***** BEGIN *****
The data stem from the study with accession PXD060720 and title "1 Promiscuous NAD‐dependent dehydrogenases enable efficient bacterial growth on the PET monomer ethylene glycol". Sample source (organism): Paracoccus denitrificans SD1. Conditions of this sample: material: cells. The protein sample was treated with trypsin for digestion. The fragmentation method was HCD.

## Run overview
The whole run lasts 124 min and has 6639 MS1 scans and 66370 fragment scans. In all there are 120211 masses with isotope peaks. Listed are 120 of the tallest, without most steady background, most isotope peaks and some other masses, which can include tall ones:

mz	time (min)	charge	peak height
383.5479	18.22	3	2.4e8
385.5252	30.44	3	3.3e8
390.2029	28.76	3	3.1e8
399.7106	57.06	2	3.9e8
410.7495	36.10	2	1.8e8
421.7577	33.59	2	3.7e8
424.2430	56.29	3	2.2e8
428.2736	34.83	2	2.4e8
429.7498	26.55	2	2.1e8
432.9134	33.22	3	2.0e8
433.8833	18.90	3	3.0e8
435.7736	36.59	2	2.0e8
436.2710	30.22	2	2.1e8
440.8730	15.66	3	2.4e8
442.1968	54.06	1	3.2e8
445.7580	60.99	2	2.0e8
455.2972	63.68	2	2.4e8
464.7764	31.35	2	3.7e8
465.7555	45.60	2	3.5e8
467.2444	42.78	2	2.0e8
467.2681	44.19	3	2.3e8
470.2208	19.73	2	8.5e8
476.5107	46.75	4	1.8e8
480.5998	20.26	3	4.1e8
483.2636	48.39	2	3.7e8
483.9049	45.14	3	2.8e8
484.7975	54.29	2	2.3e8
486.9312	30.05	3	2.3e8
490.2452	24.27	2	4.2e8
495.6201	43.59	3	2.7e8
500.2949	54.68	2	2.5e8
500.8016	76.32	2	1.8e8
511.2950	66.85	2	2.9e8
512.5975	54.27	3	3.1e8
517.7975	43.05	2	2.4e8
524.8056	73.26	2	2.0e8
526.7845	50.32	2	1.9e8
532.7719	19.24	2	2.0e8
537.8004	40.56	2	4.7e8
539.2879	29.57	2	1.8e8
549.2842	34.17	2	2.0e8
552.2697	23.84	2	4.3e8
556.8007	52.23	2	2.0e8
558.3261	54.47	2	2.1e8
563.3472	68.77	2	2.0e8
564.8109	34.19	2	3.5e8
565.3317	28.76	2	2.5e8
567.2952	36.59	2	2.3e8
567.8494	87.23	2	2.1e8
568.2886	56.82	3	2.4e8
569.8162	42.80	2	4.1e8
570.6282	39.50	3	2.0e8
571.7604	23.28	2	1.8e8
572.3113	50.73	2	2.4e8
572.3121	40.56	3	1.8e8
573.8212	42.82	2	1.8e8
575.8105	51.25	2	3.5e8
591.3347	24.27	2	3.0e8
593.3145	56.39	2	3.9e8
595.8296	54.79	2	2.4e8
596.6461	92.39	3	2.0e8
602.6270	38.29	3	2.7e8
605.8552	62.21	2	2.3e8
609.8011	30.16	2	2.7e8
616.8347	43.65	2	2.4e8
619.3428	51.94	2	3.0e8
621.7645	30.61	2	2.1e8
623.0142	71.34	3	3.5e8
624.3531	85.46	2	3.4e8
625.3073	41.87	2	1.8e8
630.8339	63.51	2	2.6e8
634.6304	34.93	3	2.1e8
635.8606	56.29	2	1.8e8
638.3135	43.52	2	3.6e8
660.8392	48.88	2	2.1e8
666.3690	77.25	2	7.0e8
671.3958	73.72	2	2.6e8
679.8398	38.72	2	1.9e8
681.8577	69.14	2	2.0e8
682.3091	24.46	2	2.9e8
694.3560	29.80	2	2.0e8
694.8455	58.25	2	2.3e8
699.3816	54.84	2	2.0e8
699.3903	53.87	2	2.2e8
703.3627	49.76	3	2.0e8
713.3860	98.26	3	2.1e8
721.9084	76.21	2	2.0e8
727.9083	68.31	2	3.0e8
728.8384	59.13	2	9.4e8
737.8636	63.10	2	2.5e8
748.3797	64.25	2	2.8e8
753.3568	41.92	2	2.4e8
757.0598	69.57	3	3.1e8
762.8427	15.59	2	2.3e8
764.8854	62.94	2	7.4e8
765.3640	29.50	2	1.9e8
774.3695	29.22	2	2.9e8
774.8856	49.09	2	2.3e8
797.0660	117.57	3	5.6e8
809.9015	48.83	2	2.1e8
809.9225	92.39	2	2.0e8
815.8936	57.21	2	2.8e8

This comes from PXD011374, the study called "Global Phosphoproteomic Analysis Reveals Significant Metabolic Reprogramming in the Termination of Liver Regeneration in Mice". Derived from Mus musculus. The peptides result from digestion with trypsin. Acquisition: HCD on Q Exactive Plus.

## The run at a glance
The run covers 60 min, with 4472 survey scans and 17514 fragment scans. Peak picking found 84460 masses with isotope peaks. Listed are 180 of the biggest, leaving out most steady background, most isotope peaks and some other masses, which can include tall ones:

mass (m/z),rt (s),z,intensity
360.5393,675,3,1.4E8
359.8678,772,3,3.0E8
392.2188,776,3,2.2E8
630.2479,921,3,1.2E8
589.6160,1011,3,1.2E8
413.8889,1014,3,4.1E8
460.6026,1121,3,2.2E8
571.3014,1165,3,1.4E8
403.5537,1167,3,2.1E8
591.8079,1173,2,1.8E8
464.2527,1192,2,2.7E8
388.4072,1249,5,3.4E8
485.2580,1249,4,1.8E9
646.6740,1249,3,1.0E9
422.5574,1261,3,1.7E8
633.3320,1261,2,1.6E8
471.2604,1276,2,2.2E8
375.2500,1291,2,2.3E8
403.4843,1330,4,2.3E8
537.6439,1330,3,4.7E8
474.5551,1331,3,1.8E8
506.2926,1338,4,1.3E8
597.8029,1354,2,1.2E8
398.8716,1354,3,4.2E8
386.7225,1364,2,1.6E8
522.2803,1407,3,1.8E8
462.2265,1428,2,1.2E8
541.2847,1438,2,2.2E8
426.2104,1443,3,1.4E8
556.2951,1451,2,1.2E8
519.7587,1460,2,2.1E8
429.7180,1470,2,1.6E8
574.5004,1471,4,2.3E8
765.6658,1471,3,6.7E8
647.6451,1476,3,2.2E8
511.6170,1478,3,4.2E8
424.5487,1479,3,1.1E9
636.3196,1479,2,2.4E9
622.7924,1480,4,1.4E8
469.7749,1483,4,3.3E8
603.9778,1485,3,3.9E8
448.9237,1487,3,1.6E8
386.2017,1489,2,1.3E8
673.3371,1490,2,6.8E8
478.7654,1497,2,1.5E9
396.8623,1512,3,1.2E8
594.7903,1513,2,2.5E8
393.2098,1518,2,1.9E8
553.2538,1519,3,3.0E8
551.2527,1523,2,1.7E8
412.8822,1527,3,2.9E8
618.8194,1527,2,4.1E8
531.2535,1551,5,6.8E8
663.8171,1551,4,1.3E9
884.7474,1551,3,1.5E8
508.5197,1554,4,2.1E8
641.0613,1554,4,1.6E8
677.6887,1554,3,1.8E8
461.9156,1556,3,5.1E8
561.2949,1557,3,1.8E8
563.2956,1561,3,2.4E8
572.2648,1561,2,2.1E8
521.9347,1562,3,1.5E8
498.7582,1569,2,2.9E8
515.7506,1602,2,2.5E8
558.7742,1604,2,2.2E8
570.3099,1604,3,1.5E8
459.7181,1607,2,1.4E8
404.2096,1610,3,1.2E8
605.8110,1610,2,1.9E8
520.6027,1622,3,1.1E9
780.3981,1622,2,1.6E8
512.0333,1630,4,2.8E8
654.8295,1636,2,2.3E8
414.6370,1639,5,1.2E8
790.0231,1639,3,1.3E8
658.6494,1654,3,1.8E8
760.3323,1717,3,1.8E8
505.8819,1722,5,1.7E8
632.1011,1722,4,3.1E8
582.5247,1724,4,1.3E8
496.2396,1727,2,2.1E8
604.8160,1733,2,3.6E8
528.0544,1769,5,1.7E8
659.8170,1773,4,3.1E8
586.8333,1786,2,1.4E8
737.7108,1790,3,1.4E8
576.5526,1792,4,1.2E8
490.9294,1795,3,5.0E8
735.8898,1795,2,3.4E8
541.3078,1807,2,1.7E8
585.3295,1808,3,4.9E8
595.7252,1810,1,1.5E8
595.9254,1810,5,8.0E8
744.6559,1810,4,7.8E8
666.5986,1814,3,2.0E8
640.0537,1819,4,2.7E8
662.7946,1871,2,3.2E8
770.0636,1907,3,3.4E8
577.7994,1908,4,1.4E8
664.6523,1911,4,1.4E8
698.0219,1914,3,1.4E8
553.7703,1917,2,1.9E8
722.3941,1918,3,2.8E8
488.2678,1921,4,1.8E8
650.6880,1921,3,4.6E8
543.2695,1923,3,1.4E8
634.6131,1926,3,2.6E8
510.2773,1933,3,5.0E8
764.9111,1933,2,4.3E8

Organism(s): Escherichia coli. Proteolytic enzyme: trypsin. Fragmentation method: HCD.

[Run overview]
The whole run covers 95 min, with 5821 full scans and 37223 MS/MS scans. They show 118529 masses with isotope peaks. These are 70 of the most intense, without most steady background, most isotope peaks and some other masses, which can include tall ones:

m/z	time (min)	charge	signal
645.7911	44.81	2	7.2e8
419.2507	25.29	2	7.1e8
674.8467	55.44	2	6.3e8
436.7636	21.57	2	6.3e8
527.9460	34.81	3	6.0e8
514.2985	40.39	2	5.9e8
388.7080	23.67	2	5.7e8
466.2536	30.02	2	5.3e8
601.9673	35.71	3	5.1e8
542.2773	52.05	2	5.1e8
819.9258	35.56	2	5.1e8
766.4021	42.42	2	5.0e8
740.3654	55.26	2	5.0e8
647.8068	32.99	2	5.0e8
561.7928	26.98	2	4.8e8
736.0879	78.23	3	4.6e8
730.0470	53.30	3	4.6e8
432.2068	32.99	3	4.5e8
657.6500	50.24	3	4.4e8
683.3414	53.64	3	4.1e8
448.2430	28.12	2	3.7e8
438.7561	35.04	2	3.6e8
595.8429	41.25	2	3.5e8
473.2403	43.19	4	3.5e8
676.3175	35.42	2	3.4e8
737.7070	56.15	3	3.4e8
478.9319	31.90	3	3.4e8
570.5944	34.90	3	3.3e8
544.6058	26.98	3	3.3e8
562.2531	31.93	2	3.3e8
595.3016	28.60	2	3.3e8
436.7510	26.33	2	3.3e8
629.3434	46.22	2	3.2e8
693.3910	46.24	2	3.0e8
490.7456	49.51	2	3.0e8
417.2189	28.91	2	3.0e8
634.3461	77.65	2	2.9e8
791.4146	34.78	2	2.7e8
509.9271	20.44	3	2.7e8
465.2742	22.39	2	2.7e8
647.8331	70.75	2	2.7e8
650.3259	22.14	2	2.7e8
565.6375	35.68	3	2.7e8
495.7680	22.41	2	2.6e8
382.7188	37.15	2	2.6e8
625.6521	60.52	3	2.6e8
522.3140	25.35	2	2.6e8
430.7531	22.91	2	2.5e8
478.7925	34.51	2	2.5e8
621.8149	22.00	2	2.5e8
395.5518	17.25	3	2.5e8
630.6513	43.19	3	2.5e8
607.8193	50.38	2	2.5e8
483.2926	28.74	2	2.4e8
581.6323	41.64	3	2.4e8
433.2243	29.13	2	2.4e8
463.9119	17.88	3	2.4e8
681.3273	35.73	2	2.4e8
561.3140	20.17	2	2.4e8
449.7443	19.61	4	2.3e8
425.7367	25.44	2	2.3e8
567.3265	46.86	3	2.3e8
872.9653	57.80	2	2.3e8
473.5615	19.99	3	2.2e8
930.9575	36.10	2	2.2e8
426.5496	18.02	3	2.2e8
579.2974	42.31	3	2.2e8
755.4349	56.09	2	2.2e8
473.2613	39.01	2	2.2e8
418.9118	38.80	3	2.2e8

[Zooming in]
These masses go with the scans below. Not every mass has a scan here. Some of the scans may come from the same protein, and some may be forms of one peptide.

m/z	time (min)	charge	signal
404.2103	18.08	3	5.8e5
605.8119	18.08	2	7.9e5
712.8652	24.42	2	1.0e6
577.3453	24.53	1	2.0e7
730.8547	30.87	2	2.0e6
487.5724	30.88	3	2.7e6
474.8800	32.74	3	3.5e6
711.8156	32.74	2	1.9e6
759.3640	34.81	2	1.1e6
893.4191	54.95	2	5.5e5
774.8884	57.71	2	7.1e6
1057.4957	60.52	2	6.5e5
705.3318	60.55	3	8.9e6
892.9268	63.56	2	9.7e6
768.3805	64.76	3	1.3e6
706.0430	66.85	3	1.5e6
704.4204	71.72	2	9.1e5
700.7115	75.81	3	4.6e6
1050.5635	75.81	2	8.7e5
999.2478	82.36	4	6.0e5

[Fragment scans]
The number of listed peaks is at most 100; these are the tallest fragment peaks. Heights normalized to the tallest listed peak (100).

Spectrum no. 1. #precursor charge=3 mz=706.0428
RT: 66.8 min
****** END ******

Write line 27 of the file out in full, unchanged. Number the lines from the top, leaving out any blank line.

476.5107	46.75	4	1.8e8